The notification arrived on the 24th of August. He held the large bulky envelope from NASA for a long time in his hands. Besides detailed maps, pictures, and diagrams of orbits, it contained a short letter that had turned his world upside-down.
“Due to the revision of the term ‘Planet’ by the IAU, we regret to inform you that you no longer fit the description. It has been a delight to have had you as the ninth planet of our solar system…”
Charon claimed to have seen it coming from the time they started floating stories about her and Pluto being a binary system rather than “Planet” and Moon. Pluto, understandably, had been devastated. With a single decision, the political equation of the entire galaxy had changed. Neptune now regarded him with all the more scorn…so much for overlapping orbits, and, going by some theorists, being an escaped moon of that proud Planet.
Reactions of the Kuiper Belt Objects had been, surprisingly, that of sympathy. The belt – which was what remained of the solar system post The Bang – extended support as wide as itself. “Who cares, really?” Nix and Hydra tried to cheer him up. “You’re still the biggest guy on the Kuiper belt!” Little darlings! Being the smaller moons of the smallest planet of the solar system, they identified more with the KBOs than anything else.
Triton came calling. “Dude, this is way too much!” she said, exasperated. “This is so not done! Tell you what, lets get together and…”
“Don’t be stupid!” Pluto cut her short. “There’s already enough trouble with Neptune having captured you as its moon from the Belt. If you get in here, it means more trouble for both of us!”
“You’re not even a part of the galaxy, now!”
Pluto let out the saddest sigh.
“Arrey yaar, I mean, now you can afford to take as many pangas as possible. Don’t you get it?” she tried explaining.
“I’m really not in the mood for jokes, you know,” he said. “I have been formally stripped of my status. They’ve sent me bloody pictures and lengthy researches proving my worthlessness as a ‘Planet.’”
“Oh dear, dear…” If Triton had a head, she would’ve shook it. Pluto looked at her, angry, dejected and helpless, all at the same time.
“Okay,” she said, taking control, “just hand me the stuff those guys sent you. All we need is a plan.” Feeling that there was nothing to lose, Pluto acquiesced, albeit reluctantly.
“And yes, we’ll need to take Charon, Nix and Hydra into consultation as well. Meet me tomorrow, same time.” Triton directed. “And, just hang in there buddy!” she added before parting.
The next day Nix and Hydra were busy, jumpily telling him about the situation on Earth. It had always been something of a mystery to Pluto as to how these two always managed to get a low-down of whatever went on there.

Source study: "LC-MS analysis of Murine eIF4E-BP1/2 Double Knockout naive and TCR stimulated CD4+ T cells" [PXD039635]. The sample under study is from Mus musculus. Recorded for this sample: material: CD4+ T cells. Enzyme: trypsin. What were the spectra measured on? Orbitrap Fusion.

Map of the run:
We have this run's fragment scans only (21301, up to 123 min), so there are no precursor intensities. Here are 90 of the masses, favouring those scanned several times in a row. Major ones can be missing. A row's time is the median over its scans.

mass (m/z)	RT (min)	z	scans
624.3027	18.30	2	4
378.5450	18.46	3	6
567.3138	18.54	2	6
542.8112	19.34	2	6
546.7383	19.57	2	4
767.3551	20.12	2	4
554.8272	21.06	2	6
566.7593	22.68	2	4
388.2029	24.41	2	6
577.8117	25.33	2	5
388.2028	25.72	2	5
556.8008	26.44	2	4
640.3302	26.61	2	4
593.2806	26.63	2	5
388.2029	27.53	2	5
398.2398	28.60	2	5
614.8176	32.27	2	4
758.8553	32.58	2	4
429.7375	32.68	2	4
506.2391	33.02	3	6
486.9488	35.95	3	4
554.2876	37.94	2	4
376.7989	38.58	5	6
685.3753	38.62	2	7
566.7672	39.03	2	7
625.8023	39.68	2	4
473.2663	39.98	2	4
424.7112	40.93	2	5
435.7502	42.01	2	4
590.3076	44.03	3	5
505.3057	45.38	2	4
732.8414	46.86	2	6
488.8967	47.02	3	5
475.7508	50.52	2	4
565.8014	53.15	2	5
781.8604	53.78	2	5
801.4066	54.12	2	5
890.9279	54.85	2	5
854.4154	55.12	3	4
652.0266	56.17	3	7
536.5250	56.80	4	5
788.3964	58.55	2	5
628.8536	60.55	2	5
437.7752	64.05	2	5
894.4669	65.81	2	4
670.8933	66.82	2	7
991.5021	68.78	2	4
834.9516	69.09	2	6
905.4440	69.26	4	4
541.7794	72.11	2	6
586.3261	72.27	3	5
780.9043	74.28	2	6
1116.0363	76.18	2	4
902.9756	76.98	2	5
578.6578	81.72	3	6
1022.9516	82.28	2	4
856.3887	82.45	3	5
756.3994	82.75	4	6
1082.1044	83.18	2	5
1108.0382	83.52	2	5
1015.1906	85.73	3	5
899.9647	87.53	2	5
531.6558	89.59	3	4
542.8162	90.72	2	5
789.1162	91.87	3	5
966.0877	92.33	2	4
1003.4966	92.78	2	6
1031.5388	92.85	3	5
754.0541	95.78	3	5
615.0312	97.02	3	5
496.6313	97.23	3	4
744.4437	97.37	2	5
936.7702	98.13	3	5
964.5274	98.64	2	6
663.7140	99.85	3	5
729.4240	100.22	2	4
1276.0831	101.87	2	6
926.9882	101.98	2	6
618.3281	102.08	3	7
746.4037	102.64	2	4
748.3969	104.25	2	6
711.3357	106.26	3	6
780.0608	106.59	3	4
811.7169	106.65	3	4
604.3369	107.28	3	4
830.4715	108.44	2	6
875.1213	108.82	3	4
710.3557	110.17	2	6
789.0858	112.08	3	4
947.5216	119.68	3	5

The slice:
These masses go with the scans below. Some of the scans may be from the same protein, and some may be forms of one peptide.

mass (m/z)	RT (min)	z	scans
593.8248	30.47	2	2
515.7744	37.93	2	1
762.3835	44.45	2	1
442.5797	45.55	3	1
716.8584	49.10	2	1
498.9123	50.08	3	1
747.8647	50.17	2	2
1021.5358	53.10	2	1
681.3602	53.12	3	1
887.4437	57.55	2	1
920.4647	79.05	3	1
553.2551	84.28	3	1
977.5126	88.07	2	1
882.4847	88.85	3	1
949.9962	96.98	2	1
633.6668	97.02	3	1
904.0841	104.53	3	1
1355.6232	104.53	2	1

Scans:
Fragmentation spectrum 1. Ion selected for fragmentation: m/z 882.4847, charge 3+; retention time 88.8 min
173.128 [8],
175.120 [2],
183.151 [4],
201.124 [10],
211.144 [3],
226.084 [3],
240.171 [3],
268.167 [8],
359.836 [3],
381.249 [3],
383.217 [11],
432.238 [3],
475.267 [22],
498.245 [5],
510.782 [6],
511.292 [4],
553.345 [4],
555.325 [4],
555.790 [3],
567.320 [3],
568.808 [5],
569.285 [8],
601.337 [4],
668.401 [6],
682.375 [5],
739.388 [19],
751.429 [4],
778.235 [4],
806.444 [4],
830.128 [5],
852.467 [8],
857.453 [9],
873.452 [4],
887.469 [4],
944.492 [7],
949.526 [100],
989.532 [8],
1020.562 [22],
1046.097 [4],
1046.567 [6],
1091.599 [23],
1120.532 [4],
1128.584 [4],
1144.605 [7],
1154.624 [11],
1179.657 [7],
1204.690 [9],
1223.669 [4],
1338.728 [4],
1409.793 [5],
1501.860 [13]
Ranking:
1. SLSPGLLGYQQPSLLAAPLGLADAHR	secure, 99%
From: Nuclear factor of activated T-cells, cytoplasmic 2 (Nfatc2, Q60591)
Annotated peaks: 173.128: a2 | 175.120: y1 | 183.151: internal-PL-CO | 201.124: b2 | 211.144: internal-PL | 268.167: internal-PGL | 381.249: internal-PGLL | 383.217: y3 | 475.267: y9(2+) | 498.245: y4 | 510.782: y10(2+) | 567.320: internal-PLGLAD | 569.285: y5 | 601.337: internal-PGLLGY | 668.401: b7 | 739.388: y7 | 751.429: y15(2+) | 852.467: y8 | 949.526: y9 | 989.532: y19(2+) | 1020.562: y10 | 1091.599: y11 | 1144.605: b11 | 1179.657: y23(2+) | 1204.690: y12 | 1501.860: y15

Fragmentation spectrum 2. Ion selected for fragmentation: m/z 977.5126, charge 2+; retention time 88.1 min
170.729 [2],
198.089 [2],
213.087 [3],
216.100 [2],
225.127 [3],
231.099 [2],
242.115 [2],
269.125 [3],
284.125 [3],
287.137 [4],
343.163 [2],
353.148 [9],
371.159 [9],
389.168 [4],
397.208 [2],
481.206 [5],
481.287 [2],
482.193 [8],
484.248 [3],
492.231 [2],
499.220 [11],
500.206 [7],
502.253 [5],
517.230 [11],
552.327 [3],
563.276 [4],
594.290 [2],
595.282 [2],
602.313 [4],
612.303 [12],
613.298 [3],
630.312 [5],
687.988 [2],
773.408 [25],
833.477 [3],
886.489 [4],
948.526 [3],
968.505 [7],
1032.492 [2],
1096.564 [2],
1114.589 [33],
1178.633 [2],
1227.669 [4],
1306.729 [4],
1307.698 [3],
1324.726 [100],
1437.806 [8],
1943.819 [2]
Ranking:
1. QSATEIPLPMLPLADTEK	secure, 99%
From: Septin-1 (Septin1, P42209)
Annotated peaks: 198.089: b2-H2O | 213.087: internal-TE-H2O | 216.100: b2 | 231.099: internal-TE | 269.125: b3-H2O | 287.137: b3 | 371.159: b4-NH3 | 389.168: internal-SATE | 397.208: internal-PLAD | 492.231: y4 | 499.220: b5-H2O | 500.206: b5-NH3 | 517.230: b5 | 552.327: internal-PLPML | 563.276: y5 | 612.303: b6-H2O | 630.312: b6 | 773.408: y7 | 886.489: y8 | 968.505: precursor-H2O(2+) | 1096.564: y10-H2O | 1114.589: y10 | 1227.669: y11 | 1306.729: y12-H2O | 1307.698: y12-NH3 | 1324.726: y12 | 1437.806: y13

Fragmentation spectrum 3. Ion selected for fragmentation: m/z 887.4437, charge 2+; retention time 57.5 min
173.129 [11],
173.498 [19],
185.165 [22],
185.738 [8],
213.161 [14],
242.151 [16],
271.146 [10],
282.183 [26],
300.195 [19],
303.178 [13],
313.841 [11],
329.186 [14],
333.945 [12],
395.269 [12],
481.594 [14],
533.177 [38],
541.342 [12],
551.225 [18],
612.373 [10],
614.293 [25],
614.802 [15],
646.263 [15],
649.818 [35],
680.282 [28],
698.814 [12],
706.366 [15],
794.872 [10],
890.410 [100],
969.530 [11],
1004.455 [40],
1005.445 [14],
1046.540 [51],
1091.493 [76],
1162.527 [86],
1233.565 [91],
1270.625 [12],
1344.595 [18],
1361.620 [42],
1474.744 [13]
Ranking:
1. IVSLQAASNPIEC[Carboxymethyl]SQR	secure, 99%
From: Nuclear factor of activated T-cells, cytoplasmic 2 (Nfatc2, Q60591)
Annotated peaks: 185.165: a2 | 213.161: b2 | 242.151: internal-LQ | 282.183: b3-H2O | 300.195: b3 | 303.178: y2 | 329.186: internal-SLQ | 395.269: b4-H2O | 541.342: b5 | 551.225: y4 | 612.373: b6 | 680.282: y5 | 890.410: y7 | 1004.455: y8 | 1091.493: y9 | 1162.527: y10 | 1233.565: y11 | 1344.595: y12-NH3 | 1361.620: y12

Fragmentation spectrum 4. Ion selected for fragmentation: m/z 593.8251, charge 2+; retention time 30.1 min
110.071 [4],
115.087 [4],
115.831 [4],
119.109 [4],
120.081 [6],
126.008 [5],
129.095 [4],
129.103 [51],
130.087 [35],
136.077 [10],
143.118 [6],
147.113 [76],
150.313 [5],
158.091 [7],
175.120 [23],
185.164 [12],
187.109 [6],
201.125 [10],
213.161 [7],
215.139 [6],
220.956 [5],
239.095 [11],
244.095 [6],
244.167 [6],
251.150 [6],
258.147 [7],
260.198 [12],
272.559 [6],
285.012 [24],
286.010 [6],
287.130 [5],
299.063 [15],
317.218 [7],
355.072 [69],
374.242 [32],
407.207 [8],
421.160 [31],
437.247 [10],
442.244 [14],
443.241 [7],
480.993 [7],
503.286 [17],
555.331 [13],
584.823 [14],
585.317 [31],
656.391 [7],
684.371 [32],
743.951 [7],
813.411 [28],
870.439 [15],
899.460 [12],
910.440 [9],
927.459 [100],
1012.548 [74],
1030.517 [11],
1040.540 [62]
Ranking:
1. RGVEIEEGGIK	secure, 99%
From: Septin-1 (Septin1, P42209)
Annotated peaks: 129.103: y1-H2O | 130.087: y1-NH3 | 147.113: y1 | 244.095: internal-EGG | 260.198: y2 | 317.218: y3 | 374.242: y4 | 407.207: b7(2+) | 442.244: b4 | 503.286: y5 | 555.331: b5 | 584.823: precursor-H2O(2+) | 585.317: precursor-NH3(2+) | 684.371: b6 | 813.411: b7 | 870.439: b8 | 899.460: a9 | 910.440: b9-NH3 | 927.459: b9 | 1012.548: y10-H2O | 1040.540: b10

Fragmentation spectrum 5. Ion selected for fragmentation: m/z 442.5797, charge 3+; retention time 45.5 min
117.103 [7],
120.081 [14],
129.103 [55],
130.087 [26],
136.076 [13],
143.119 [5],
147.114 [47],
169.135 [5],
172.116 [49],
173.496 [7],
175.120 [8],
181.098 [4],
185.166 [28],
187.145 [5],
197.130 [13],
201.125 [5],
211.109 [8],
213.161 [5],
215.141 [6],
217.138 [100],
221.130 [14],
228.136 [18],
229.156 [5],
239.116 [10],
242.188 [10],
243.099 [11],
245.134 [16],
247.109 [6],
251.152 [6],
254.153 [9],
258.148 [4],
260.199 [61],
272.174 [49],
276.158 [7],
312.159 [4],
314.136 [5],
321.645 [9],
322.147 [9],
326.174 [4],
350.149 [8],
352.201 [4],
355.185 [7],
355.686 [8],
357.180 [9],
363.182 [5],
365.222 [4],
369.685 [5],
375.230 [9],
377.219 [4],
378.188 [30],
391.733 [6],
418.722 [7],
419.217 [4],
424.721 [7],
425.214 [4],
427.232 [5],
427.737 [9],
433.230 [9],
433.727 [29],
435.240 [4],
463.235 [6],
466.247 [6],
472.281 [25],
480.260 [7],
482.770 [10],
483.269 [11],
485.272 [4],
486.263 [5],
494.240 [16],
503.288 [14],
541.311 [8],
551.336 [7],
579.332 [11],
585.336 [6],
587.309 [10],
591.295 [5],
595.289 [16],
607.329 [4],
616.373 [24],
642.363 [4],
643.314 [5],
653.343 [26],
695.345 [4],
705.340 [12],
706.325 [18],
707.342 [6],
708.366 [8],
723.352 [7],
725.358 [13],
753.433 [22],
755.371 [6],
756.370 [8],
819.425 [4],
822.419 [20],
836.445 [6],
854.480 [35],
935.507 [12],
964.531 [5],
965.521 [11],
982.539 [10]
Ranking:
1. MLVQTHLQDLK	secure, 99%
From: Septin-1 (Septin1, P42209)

“Disney fans are protesting and…” Hydra squealed.
“Rock bands are dedicating songs to you!” Nix added.
Charon came in just in time to save Pluto from Nix jumping right at him with another piece of ‘News of the Earth’
“I’ve been speaking to a lot of other KBOs,” she said. Triton, who till now had been poring over the documents sent in by NASA, looked up interestedly. “And…?” she asked.
“Well, they seem ready for some action, but are too daunted by the big guys. They’ll need more convincing.”
“Hmmm…” Triton responded, her brain ticking. “Look at this,” she said, showing them a map of the Kuiper belt and the rest of the eight planets.
Millions of small bodies, including them, encircled and enclosed within themselves the vast periphery of what was now the solar system. “We have a clear advantage of location here,” she explained.
“Yes, but did you take the asteroid belt into consideration?” Charon asked, indicating the asteroids between the orbits of Mars and Jupiter. “They’ve got some big guys. Some even bigger than our man here!”
“Damn!” Triton let out a small Nitrogen explosion. “Always too small to make a difference!” Nix and Hydra, who had never been exposed to this side of Triton, shuddered. Charon tried to calm her explosions down. Pluto, deep in thought, suddenly looked up. “Hey! Wait a second!” he exclaimed. ‘IDEA!’ was written all over him.
And so, a plan was hatched.
* * *
George Marsh, the chief administrator of the IAU sat in his office, elbows on the desk, and his head in his hands. He could’ve never seen this coming. Even all the heads at NASA put together could not decide how to respond to this. While a thousand thoughts rushed through his head, his eyes remained fixed on a letter on the desk. A letter, which could be an outright declaration of war, a coup, or maybe just a joke. It was hard to tell. His eyes went over and over the text:
“Due to the revision of the term “Size” by the TNOU (Trans Neptune Objects Union), we regret to inform you that the you no longer fit our description of a planetary system.”